WV: It is a tantalizing idea to think of certification as a tool to reduce production risk for farmers and sourcing risk for coffee buyers. This is not something we have looked at in this particular research. To my knowledge, very little is known about the relationship between climate-change-resistant agricultural practices and production risk. Given how sensitive coffee production is to climate change, more research on on-farm adaptation options is warranted, although I think we should be careful not to shift the burden of climate change to already vulnerable farming households.
To the question whether certifications might be an effective tool to incentivize farmers to adopt such climate-smart practices — suppose these could be identified — my answer would probably be yes, although not based on the results of our study. There are two reasons for me to be hesitantly positive. First, because certifications appear to be good at channeling farmer effort. Other data we have collected and analyzed together in Nariño showed that reinvestment in coffee production was far higher for certified farmers than for any other category of coffee farmers. Second, if certification is required to sell your coffee (the sine qua non you refer to above) and climate smart practices are a requirement for certification, farmers have little choice.
Coffee-Led Approaches to Rural Development
MS: You conclude that “a narrow focus on coffee-related activities alone is unlikely to realize sustainable growth.” What are the implications of this conclusion for policy? What does a viable strategy for sustainable rural economic development in the coffeelands look like? Or perhaps more concretely, what other kinds of activities should be promoted to achieve broader economic impact?
WV: The last decade has seen increasing attention being paid to the opportunities for poor small-scale coffee farmers in producing high quality coffee. Certifications and labels are part of this story. Although our results only cover a small area in the south of Colombia and should therefore not be interpreted as the final conclusive impact of coffee certification anywhere in the world, they do show that household incomes do not necessarily increase because of certification.
Why? These farmers have little land. With an average farm size of less than 2 hectares, how much should policy increase their incomes before they can feed their family and their plants and at least send their children to school, maybe even university? Given that most will remain dependent on world coffee prices, which are unlikely to increase sufficiently to make a 2-hectare farmer a middle-income wage, it seems obvious that over time, farm sizes have to increase.
Coffee as an Economic Environmental “Hero Crop”
MS: Your conclusion may undermine the case for coffee as an economic “hero crop,” but it doesn’t address the important ecosystem services that coffee delivers. You suggest that the most common alternatives to coffee are basic grains and livestock, two economic activities that are notoriously bad for soil and water resource conservation. Is it possible that the reallocation of labor and other resources away from these activities toward coffee may generate net positives even if they don’t deliver net financial positives to specialized coffee growers?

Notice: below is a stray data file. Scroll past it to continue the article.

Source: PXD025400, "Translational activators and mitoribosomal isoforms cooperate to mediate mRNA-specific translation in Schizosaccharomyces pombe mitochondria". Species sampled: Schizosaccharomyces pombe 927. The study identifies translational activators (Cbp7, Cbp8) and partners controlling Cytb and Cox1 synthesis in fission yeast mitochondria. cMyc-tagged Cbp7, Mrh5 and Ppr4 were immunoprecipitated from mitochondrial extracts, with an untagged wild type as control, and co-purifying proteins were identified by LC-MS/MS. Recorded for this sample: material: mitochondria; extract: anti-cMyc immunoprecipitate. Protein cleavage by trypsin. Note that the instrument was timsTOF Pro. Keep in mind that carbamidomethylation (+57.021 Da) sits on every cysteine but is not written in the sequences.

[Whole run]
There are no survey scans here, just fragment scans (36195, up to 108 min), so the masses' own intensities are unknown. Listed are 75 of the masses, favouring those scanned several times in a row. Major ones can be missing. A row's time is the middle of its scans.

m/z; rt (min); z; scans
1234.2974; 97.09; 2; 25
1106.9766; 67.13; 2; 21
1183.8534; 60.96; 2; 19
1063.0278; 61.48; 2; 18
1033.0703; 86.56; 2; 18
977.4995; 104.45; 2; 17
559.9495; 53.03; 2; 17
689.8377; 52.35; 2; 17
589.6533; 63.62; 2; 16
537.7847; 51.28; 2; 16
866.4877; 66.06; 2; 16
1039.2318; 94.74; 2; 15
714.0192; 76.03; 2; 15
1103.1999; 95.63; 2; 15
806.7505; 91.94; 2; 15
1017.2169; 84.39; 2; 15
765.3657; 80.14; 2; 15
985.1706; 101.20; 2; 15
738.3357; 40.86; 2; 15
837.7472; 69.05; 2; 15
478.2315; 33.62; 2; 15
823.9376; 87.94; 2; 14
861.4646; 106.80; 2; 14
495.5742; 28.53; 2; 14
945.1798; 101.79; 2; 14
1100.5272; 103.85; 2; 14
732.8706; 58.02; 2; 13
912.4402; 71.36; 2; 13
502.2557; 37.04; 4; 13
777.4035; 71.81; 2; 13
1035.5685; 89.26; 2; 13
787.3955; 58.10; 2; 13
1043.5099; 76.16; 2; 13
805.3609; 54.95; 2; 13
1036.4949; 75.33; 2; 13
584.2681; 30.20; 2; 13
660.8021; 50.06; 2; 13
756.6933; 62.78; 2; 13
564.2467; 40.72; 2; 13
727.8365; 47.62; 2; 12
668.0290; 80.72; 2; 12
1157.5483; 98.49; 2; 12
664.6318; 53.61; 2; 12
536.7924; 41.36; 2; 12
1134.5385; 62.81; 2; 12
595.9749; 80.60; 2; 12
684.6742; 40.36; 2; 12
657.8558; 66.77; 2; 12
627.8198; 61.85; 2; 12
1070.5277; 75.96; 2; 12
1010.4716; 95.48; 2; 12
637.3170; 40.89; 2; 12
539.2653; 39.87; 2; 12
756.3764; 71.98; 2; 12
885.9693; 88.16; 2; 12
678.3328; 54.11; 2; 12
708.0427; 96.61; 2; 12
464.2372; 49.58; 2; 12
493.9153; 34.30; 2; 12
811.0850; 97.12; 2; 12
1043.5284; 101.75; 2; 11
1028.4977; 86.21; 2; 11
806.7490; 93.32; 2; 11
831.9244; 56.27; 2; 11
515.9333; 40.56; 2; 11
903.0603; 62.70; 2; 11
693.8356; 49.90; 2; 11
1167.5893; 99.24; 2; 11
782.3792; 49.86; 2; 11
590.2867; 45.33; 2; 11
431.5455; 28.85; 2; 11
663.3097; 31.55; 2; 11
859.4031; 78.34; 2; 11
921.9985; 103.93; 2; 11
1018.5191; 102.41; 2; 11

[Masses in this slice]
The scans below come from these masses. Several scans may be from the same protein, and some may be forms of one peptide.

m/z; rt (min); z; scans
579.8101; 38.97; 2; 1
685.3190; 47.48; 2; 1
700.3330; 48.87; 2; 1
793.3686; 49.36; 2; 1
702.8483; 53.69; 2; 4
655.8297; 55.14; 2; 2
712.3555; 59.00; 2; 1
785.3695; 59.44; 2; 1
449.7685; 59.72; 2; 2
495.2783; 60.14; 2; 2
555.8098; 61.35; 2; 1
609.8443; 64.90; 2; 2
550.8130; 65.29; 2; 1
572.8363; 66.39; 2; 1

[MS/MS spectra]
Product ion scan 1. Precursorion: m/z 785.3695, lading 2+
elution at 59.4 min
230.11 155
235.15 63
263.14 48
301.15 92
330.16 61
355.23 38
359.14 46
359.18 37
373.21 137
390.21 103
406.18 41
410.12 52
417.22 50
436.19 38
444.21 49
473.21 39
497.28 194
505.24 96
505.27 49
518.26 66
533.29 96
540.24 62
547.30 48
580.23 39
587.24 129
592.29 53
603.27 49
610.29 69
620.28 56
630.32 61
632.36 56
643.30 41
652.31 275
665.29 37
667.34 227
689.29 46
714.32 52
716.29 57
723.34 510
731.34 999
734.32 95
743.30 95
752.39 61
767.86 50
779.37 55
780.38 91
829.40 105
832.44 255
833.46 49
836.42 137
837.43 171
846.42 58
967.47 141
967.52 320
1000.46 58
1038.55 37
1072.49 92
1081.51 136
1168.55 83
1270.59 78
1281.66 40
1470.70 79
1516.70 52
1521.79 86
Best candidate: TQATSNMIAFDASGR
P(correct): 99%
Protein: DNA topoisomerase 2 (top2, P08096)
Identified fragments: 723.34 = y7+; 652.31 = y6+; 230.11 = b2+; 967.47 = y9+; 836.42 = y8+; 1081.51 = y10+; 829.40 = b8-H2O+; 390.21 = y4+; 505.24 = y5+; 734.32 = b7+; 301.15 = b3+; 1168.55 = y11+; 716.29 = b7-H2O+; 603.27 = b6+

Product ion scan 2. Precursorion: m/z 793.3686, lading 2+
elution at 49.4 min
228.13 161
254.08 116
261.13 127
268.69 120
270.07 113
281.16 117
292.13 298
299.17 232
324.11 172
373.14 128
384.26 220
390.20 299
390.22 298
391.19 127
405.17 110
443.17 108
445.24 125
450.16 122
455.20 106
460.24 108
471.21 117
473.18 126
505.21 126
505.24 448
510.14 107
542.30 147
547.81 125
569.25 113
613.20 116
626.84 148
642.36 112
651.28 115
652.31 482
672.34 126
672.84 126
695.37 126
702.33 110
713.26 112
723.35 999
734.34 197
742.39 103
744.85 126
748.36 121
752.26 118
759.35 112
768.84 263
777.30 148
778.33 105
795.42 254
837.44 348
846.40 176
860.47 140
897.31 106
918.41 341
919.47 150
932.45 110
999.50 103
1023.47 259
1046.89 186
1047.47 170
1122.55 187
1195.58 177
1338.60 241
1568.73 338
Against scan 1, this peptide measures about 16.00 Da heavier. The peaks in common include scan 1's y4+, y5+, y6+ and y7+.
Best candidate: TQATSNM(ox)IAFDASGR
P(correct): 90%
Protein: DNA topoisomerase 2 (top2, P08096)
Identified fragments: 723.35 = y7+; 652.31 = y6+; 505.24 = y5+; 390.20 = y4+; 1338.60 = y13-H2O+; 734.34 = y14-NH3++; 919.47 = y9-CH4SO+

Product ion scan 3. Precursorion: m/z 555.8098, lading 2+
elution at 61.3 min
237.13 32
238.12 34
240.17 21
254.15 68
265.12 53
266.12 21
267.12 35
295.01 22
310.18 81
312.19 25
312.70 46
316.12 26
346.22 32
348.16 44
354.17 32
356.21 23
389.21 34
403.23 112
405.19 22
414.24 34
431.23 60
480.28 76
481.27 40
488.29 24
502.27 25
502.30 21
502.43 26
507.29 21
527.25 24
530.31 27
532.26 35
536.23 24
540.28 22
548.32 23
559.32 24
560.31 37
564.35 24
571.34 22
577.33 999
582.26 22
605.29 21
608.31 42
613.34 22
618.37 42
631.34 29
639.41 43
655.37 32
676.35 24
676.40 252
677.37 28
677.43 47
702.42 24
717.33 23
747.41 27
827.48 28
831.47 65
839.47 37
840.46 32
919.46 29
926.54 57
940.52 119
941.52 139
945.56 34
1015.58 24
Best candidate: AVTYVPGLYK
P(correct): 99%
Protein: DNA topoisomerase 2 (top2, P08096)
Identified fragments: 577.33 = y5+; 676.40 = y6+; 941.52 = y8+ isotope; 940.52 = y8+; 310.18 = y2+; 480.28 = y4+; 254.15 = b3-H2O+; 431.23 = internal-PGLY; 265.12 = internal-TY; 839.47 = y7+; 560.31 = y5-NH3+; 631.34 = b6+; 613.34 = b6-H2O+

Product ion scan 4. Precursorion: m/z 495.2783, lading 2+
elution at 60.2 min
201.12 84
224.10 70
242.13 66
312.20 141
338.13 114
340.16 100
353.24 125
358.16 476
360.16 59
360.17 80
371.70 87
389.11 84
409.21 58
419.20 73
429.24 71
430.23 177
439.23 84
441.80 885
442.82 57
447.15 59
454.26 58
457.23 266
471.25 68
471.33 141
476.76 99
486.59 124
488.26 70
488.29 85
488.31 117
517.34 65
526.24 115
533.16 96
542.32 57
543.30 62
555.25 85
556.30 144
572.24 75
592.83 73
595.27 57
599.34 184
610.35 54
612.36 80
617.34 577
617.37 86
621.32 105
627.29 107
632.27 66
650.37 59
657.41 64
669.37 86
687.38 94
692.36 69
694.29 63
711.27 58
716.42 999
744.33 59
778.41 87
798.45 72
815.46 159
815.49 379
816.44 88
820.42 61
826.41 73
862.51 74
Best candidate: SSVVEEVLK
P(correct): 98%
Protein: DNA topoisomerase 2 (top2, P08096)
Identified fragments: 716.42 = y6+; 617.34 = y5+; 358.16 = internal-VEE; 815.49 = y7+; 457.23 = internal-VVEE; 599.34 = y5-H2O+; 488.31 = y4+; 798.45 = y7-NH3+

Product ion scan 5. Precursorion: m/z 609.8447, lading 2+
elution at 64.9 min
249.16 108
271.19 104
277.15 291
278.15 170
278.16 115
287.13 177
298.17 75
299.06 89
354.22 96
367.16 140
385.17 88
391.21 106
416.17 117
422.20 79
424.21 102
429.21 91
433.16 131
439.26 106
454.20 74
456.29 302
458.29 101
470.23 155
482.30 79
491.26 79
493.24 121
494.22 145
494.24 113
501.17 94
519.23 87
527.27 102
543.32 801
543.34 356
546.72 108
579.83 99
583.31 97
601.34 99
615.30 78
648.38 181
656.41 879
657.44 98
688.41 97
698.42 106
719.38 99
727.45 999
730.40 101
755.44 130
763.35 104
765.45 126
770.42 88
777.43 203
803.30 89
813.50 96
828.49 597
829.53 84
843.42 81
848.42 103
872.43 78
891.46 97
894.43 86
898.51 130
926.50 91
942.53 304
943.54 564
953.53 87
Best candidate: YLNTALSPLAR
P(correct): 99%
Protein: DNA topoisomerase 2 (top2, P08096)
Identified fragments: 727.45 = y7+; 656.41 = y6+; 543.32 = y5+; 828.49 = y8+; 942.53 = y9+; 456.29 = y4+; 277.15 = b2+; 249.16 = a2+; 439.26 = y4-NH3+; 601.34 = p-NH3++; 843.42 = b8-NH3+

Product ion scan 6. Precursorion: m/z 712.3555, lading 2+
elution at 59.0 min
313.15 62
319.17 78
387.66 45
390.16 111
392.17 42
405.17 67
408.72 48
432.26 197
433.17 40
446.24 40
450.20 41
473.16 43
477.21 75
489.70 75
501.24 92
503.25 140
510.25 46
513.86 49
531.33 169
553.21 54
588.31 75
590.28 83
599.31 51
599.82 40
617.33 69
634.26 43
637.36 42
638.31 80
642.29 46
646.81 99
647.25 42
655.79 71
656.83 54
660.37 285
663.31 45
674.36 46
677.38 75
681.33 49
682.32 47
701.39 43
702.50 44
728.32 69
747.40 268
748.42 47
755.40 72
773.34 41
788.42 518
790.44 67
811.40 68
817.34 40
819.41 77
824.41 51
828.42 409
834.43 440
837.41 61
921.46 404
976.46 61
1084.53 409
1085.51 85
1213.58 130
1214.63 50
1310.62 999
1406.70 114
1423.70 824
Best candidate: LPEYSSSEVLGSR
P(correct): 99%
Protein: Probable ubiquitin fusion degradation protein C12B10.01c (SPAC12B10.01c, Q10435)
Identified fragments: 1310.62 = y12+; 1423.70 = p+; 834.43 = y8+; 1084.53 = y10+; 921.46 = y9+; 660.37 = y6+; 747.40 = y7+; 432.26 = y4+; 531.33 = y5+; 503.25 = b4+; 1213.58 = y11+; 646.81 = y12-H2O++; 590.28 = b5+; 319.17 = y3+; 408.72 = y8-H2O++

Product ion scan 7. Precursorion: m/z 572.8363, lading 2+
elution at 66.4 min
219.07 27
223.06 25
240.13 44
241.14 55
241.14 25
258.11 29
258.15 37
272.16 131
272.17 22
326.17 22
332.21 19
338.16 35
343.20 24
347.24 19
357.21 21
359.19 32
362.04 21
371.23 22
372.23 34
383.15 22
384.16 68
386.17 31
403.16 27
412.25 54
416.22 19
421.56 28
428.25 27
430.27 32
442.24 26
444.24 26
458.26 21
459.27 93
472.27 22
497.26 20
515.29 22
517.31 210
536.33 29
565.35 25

WV: Whether the re-allocation from other crops to coffee generates net positives for the well-being of the world I really would not know. All we show is that certified farmers do not have higher incomes, but do obtain a larger share of this income from coffee. Whether this switch to more specialized coffee farming is positive from the point of view of the well-being of the world — so-called positive externalities — would probably depend on the specific crops that are replaced, and the way in which they are replaced. And then there might be another crop than coffee which is even better for the environment.
To answer your question more directly: it might very well be that the switch to more intensive coffee production has positive effects. However, the extent to which such a switch would be positive will depend very much from farmer to farmer.
Are Relationships a Natural Hedge
MS: It is something of an article of faith in specialty coffee that good relationships are a natural hedge. But you point out in the closing sentence of your article that, “the question to what extent the more relational nature of specialty coffee value chains protects producers against [production and price] risks remains open.” Is that something that can be measured? If so, how?
WV: Because we would primarily be interested in the difference in production and price risk between types of buyers, we would need to compare these risks between different channels. Ideally we would make such a comparison for identical farmers at the same point in time. Given that this is not possible, we should control as much as possible for observable farmer characteristics which might influence differences such that we measure the effect of the type of buyer as cleanly as possible. Not an easy task perhaps, but not impossible either.
Michael Sheridan has worked on coffee for Catholic Relief Services since 2004. He currently directs the Borderlands Coffee Project in Colombia and Ecuador and advises other CRS coffee projects in Latin America and the Caribbean. He is based in Quito and publishes perspectives from the intersection of coffee and international development for the CRS Coffeelands Blog at coffeelands.crs.org.